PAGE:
Data Protection Bill: Opposition MPs likely to take dissent note

New Delhi: At least five out of 30 members of the Joint Parliamentary Committee on Personal Data Protection (PDP) Bill are moving dissenting notes. At least three of these are directed at a controversial clause that allows the central government to exempt any agency within its purview from the law, sources said.

According to the information, Congress leaders Jairam Ramesh, Manish Tewari and Gaurav Gogoi; Trinamool Congress MP Derek O’Brien; And Biju Janata Dal MP Amar Patnaik will present the notes of dissent. Sources said that more members may be included in this list. The panel is meeting on Monday to adopt the long-pending report on the law. The panel has been studying the bill since 2019.

Clause 35, in the name of “sovereignty”, “friendly relations with foreign states” and “security of the state”, permits any agency under the central government to be exempted from all or any of the provisions of the law. This section assumes significance in the backdrop of recent revelations in the Pegasus spyware case, where both private and public citizens were allegedly spied on by the government.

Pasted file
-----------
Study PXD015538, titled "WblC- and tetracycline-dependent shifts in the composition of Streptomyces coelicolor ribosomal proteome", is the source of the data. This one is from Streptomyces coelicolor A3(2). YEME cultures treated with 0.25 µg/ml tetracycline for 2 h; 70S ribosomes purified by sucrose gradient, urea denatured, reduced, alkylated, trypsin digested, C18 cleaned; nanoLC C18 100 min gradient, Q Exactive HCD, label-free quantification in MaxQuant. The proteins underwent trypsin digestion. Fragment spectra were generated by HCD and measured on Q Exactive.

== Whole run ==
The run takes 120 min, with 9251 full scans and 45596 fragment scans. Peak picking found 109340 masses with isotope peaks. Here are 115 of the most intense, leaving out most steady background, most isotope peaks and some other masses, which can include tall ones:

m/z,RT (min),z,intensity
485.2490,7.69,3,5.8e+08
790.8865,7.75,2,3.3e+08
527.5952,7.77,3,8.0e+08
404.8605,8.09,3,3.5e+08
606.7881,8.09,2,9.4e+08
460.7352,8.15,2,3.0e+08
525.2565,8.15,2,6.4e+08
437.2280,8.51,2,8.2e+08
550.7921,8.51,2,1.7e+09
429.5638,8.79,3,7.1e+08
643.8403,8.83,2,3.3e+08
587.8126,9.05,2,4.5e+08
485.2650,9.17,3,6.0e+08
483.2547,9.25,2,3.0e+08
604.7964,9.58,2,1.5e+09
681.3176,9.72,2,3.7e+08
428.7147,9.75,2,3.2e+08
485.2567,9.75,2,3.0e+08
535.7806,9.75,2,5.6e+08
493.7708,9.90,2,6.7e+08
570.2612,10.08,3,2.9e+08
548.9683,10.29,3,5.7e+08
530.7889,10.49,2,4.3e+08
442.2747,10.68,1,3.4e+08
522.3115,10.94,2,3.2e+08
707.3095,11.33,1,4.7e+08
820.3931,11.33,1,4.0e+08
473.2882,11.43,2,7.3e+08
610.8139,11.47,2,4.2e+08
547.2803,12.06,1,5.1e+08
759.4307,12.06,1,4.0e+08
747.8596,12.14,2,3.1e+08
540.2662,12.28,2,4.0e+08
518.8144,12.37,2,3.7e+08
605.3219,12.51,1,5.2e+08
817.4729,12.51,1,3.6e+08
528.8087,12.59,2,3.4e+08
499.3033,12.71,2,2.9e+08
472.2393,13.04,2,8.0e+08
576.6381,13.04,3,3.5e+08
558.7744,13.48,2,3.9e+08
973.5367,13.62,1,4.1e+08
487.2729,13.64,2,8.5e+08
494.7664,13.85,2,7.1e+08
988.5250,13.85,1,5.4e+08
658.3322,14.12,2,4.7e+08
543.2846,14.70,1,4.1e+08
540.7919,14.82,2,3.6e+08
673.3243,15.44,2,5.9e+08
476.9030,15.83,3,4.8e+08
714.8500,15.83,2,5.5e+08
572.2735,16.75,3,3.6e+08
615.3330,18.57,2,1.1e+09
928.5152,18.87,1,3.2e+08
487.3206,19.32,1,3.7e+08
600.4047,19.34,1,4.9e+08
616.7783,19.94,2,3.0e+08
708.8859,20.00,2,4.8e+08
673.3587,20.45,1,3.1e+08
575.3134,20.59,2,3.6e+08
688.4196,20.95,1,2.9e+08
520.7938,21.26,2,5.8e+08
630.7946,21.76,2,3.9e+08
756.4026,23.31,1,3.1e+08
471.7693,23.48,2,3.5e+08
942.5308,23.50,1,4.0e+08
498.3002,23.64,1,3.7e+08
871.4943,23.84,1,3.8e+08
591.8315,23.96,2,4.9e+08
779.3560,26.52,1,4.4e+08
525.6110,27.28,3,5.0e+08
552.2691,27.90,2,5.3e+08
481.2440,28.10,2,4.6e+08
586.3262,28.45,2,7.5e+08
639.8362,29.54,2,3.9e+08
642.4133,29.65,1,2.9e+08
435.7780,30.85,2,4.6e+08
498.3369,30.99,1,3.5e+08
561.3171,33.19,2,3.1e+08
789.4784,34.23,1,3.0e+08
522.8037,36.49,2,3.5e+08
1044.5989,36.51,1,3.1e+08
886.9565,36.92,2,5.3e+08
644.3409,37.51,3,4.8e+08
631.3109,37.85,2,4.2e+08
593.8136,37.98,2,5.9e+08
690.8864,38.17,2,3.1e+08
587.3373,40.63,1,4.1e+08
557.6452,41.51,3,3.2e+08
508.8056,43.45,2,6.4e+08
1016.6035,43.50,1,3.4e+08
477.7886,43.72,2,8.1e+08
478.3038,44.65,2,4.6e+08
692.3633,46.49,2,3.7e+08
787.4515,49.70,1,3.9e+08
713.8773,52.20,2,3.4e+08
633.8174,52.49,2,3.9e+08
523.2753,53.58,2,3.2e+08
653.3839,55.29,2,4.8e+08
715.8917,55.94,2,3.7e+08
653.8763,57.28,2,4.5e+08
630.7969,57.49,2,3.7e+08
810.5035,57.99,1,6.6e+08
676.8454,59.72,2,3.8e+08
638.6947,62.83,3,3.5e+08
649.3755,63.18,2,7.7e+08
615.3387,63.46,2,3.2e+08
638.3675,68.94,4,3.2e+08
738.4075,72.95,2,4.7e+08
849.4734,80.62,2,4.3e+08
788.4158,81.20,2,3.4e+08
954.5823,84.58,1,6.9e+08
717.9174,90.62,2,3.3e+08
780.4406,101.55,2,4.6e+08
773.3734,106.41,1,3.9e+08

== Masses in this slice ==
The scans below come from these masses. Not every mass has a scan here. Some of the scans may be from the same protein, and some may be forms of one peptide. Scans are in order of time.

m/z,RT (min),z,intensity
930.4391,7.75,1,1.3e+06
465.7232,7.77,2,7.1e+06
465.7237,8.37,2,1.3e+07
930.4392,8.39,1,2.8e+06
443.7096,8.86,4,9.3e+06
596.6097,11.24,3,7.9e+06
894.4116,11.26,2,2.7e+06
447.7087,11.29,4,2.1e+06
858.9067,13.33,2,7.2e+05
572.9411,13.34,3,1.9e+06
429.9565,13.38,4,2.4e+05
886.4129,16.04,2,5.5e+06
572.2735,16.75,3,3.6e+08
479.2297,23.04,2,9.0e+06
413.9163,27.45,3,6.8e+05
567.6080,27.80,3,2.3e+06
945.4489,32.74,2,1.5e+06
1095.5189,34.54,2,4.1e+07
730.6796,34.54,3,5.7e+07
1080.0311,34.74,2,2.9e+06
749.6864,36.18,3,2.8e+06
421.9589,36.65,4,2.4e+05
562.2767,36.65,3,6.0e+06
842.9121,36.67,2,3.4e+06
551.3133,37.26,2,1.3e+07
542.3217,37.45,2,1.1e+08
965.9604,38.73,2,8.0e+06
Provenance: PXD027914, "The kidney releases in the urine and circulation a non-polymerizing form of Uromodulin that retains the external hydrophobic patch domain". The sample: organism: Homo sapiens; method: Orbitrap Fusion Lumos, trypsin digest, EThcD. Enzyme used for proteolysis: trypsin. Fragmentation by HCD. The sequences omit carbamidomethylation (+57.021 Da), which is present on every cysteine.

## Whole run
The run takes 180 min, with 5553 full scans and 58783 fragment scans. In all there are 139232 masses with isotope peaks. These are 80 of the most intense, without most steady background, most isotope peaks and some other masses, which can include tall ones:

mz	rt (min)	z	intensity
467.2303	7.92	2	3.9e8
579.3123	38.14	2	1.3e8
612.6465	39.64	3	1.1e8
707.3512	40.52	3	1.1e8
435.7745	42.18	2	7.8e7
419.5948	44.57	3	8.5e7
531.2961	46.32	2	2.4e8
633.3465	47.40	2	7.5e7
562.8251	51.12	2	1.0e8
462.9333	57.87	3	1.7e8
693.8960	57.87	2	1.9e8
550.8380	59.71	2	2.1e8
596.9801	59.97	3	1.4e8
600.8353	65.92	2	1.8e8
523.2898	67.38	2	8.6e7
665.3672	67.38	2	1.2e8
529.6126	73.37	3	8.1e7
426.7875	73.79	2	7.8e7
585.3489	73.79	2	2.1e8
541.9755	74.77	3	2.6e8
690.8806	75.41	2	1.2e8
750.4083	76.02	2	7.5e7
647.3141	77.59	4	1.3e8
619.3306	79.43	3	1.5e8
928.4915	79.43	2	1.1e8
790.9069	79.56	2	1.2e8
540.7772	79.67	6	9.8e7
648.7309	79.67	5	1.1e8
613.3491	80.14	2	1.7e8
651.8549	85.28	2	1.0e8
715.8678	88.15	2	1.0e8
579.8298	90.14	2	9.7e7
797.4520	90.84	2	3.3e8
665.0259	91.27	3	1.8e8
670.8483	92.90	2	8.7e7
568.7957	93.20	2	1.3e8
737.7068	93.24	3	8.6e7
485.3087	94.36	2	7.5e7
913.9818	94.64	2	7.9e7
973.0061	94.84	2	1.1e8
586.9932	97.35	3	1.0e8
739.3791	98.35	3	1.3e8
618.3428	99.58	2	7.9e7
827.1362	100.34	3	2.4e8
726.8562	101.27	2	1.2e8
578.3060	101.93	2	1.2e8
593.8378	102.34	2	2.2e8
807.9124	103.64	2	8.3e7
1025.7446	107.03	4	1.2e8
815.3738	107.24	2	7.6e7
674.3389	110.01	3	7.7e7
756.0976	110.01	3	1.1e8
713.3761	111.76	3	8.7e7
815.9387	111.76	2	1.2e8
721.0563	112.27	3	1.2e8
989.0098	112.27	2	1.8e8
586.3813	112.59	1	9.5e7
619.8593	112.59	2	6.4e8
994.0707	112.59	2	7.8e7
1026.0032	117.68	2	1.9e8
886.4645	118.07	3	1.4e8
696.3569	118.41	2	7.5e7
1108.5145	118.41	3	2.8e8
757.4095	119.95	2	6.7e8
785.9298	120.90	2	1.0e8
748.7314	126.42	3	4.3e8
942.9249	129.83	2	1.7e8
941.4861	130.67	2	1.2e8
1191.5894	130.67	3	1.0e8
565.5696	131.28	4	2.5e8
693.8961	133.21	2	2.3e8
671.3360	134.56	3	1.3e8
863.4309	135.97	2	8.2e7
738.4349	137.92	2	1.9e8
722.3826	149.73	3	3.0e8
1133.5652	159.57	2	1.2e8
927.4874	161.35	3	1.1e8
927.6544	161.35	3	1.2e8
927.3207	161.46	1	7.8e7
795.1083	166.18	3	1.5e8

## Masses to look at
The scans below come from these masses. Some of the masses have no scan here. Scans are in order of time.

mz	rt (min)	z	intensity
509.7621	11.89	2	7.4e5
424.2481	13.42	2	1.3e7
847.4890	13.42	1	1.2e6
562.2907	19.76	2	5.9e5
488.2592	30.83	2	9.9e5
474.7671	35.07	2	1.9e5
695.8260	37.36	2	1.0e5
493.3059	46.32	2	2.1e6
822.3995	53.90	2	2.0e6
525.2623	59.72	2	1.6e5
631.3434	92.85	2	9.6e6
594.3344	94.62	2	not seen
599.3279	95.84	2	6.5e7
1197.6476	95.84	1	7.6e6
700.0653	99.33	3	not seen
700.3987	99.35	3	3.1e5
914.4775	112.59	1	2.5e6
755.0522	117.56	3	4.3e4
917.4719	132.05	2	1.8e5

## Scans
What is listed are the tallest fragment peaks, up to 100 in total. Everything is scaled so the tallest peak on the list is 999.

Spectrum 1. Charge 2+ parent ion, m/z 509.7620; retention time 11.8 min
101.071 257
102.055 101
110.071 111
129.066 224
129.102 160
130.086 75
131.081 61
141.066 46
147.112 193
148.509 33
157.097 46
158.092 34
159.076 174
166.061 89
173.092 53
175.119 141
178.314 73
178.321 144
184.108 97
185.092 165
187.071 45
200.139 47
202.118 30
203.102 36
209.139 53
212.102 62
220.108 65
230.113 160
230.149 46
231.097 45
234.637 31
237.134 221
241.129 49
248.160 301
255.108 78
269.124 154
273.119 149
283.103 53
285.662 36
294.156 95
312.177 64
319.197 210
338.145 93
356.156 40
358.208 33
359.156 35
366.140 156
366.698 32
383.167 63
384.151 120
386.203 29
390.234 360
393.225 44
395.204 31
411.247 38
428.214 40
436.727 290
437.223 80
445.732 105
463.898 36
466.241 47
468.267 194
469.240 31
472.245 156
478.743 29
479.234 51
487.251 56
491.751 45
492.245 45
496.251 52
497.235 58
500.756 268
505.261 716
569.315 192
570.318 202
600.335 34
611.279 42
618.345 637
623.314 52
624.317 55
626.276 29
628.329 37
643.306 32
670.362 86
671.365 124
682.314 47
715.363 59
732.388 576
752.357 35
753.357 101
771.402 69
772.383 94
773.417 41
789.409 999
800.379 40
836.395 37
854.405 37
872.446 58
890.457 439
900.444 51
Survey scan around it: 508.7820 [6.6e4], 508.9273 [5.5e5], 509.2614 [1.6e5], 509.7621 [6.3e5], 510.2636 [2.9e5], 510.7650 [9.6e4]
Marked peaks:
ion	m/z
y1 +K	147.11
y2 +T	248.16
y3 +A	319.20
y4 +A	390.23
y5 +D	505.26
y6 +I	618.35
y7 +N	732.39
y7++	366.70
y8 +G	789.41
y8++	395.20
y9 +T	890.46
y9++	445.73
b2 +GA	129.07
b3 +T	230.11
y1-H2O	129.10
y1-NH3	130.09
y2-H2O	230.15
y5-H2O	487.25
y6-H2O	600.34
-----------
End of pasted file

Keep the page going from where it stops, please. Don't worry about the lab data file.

The panel found a middle ground on the clause by agreeing that the government would have to record in writing the reasons for granting exemption to any agency. There is a demand that this clause be suitably amended so as to also include a provision for obtaining approval of Parliament for availing such exemption.

Mr. Ramesh was one of the members who argued that the government should present the reasons on record in Parliament to provide exemptions to bring more transparency and accountability to any government agency.

In his dissent note against Clause 35, Mr. Ramesh said that the design of the PDP 2019 Bill recognizes that the constitutional right to privacy arises only where the operations and activities of private companies are concerned. “Governments and government agencies are treated as a separate privileged class whose operations and activities are always in the public interest and considerations of individual privacy are secondary,” he wrote.

He said the view that the Supreme Court’s August 2017 Puttaswamy (Privacy) decision is relevant only to “a very, very, very small section of the Indian population” and “is deeply flawed and disturbing in my view”.